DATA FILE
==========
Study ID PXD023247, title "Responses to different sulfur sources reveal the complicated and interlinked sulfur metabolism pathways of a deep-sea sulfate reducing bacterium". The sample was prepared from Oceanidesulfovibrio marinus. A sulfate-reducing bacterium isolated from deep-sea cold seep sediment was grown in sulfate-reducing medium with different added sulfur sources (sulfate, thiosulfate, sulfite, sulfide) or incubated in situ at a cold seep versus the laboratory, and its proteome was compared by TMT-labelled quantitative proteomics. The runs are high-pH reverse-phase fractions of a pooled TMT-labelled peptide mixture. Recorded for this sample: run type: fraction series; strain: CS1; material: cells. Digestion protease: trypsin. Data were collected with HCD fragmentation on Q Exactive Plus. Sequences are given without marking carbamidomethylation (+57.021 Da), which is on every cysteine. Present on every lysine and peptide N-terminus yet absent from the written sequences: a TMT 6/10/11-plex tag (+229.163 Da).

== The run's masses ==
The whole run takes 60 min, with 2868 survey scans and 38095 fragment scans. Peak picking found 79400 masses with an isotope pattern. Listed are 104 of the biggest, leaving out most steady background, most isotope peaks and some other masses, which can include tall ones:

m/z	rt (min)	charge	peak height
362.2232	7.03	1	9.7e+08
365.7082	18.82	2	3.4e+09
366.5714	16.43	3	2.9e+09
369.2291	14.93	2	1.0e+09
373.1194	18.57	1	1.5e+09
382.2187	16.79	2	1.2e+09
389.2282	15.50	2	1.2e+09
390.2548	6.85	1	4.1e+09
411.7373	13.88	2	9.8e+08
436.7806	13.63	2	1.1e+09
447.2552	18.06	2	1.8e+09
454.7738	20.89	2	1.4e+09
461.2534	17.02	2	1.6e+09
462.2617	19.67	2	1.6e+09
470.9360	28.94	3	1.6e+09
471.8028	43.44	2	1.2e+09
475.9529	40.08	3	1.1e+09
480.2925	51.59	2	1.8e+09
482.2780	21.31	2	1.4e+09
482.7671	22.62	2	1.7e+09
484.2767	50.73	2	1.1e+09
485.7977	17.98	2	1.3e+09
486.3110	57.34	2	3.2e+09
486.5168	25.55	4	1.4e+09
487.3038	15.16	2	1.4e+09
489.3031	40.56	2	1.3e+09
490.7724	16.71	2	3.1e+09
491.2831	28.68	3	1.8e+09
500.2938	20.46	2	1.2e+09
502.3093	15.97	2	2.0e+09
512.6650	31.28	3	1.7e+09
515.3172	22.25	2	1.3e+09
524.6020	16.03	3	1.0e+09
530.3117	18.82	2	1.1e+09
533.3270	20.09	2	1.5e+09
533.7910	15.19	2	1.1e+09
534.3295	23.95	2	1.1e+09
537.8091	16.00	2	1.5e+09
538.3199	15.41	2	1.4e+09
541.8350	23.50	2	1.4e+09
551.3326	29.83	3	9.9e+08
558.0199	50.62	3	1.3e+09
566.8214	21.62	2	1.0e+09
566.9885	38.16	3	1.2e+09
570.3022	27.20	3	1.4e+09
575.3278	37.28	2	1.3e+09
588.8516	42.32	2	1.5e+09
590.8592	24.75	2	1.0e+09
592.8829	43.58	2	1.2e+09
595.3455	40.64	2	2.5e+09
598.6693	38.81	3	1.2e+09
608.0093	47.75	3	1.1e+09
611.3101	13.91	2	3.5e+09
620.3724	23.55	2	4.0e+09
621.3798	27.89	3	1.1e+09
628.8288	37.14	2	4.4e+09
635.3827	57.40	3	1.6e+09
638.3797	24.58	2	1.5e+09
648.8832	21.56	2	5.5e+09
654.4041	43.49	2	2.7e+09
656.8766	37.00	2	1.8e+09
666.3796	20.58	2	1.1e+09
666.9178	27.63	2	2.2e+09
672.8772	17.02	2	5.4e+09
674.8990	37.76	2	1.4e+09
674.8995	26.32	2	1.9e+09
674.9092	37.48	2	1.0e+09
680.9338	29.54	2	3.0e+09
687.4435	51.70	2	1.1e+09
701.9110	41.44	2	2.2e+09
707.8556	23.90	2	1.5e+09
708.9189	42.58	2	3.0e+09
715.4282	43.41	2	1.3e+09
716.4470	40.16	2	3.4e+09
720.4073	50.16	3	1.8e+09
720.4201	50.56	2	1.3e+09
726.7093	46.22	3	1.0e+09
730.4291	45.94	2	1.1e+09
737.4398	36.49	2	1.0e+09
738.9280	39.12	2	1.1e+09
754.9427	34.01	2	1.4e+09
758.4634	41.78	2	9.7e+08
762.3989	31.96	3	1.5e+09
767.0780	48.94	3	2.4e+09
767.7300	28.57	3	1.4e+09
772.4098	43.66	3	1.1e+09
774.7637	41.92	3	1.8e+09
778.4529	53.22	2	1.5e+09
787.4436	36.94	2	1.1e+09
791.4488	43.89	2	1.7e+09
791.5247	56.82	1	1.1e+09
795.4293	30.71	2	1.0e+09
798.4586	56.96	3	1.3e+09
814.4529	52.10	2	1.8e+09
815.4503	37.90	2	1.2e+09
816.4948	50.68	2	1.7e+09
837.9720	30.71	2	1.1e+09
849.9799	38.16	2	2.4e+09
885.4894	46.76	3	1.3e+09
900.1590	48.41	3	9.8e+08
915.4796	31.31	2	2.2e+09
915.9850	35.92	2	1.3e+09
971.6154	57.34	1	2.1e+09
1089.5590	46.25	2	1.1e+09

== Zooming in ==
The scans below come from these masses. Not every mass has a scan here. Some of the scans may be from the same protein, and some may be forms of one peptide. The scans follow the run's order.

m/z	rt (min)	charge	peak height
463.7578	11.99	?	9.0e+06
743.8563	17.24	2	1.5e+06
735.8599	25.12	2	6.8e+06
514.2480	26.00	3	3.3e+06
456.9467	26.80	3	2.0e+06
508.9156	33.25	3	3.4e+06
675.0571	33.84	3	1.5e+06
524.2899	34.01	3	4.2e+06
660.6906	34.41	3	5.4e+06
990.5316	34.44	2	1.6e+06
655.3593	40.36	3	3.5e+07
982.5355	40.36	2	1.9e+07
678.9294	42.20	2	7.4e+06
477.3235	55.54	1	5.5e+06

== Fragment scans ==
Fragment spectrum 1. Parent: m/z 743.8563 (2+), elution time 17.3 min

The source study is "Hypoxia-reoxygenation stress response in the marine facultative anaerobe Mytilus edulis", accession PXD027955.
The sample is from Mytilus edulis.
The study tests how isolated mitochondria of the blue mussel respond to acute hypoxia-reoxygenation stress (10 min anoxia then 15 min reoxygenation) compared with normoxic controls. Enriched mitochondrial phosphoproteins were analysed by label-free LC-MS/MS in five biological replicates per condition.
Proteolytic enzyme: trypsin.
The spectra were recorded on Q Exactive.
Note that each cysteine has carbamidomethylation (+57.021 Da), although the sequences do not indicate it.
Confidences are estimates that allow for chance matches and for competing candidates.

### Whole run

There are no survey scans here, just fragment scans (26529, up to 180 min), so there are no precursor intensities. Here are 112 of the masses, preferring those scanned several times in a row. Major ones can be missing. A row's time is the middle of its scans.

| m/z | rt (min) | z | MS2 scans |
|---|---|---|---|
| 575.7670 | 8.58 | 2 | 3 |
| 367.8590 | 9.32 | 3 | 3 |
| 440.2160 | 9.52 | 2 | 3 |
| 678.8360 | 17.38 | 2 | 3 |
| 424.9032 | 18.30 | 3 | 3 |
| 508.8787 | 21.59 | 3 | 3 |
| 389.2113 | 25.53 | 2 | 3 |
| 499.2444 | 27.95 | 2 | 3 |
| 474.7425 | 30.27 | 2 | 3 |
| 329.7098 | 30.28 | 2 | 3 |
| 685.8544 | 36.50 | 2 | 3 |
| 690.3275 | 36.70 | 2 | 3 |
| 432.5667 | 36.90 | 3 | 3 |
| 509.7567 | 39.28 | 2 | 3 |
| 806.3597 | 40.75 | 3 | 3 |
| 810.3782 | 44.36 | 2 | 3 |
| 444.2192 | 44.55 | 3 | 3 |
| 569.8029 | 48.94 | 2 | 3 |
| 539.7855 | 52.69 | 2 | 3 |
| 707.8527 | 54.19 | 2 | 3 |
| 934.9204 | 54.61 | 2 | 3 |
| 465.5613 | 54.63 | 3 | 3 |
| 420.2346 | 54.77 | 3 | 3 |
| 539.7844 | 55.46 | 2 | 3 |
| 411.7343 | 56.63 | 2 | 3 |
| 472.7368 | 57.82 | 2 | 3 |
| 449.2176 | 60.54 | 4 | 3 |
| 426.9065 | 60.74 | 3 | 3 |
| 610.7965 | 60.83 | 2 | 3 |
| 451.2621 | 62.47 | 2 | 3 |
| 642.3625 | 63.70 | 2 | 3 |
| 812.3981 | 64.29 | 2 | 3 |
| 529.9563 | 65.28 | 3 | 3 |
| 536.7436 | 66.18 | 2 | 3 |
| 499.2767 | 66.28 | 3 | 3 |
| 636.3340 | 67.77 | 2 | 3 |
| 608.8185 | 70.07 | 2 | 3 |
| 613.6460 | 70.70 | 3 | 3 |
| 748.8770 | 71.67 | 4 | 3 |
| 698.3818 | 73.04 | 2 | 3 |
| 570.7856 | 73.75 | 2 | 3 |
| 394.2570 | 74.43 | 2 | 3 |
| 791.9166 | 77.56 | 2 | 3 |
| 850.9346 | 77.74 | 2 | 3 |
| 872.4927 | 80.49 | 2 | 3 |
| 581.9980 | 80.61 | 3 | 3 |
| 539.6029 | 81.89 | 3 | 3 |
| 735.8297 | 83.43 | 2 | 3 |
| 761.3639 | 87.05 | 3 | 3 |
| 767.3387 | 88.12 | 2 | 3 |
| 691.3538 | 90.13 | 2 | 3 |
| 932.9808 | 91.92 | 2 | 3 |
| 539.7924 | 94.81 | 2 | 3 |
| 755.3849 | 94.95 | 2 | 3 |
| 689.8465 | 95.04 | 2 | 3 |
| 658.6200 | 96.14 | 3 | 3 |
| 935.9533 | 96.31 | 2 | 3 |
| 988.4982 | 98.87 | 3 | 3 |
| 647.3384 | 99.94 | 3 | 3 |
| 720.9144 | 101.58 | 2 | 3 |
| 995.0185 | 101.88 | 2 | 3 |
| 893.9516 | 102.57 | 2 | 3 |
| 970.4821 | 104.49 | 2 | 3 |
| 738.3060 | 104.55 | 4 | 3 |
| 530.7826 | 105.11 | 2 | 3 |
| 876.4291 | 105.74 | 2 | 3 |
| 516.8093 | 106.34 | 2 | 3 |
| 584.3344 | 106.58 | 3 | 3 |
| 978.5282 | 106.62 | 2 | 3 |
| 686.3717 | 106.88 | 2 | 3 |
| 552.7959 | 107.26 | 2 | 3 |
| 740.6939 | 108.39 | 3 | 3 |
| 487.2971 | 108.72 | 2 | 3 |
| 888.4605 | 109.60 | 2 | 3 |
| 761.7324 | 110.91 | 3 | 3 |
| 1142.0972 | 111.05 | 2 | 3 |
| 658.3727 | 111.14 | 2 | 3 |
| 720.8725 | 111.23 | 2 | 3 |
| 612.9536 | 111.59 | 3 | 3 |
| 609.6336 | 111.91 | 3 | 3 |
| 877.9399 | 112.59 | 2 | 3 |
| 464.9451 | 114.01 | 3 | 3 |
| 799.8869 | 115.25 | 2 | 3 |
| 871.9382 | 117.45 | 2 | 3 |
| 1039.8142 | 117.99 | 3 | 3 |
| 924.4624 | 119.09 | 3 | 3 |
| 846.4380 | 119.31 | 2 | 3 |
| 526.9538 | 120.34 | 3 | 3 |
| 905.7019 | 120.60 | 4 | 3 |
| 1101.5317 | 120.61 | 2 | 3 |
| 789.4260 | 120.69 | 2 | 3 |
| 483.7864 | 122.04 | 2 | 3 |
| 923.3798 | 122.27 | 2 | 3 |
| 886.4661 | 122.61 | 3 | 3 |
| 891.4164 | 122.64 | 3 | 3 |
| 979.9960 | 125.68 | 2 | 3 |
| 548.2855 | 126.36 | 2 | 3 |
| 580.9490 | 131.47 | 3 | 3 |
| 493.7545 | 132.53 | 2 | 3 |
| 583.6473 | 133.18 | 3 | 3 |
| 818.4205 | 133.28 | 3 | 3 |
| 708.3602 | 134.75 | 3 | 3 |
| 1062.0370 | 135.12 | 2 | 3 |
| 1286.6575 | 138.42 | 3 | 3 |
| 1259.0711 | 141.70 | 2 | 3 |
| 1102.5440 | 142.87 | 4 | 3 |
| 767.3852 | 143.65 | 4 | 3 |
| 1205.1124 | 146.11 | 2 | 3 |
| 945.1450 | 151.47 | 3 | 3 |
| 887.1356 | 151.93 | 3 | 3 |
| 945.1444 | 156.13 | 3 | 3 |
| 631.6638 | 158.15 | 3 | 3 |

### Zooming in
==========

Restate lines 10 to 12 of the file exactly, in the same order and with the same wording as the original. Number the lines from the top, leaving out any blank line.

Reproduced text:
382.2187	16.79	2	1.2e+09
389.2282	15.50	2	1.2e+09
390.2548	6.85	1	4.1e+09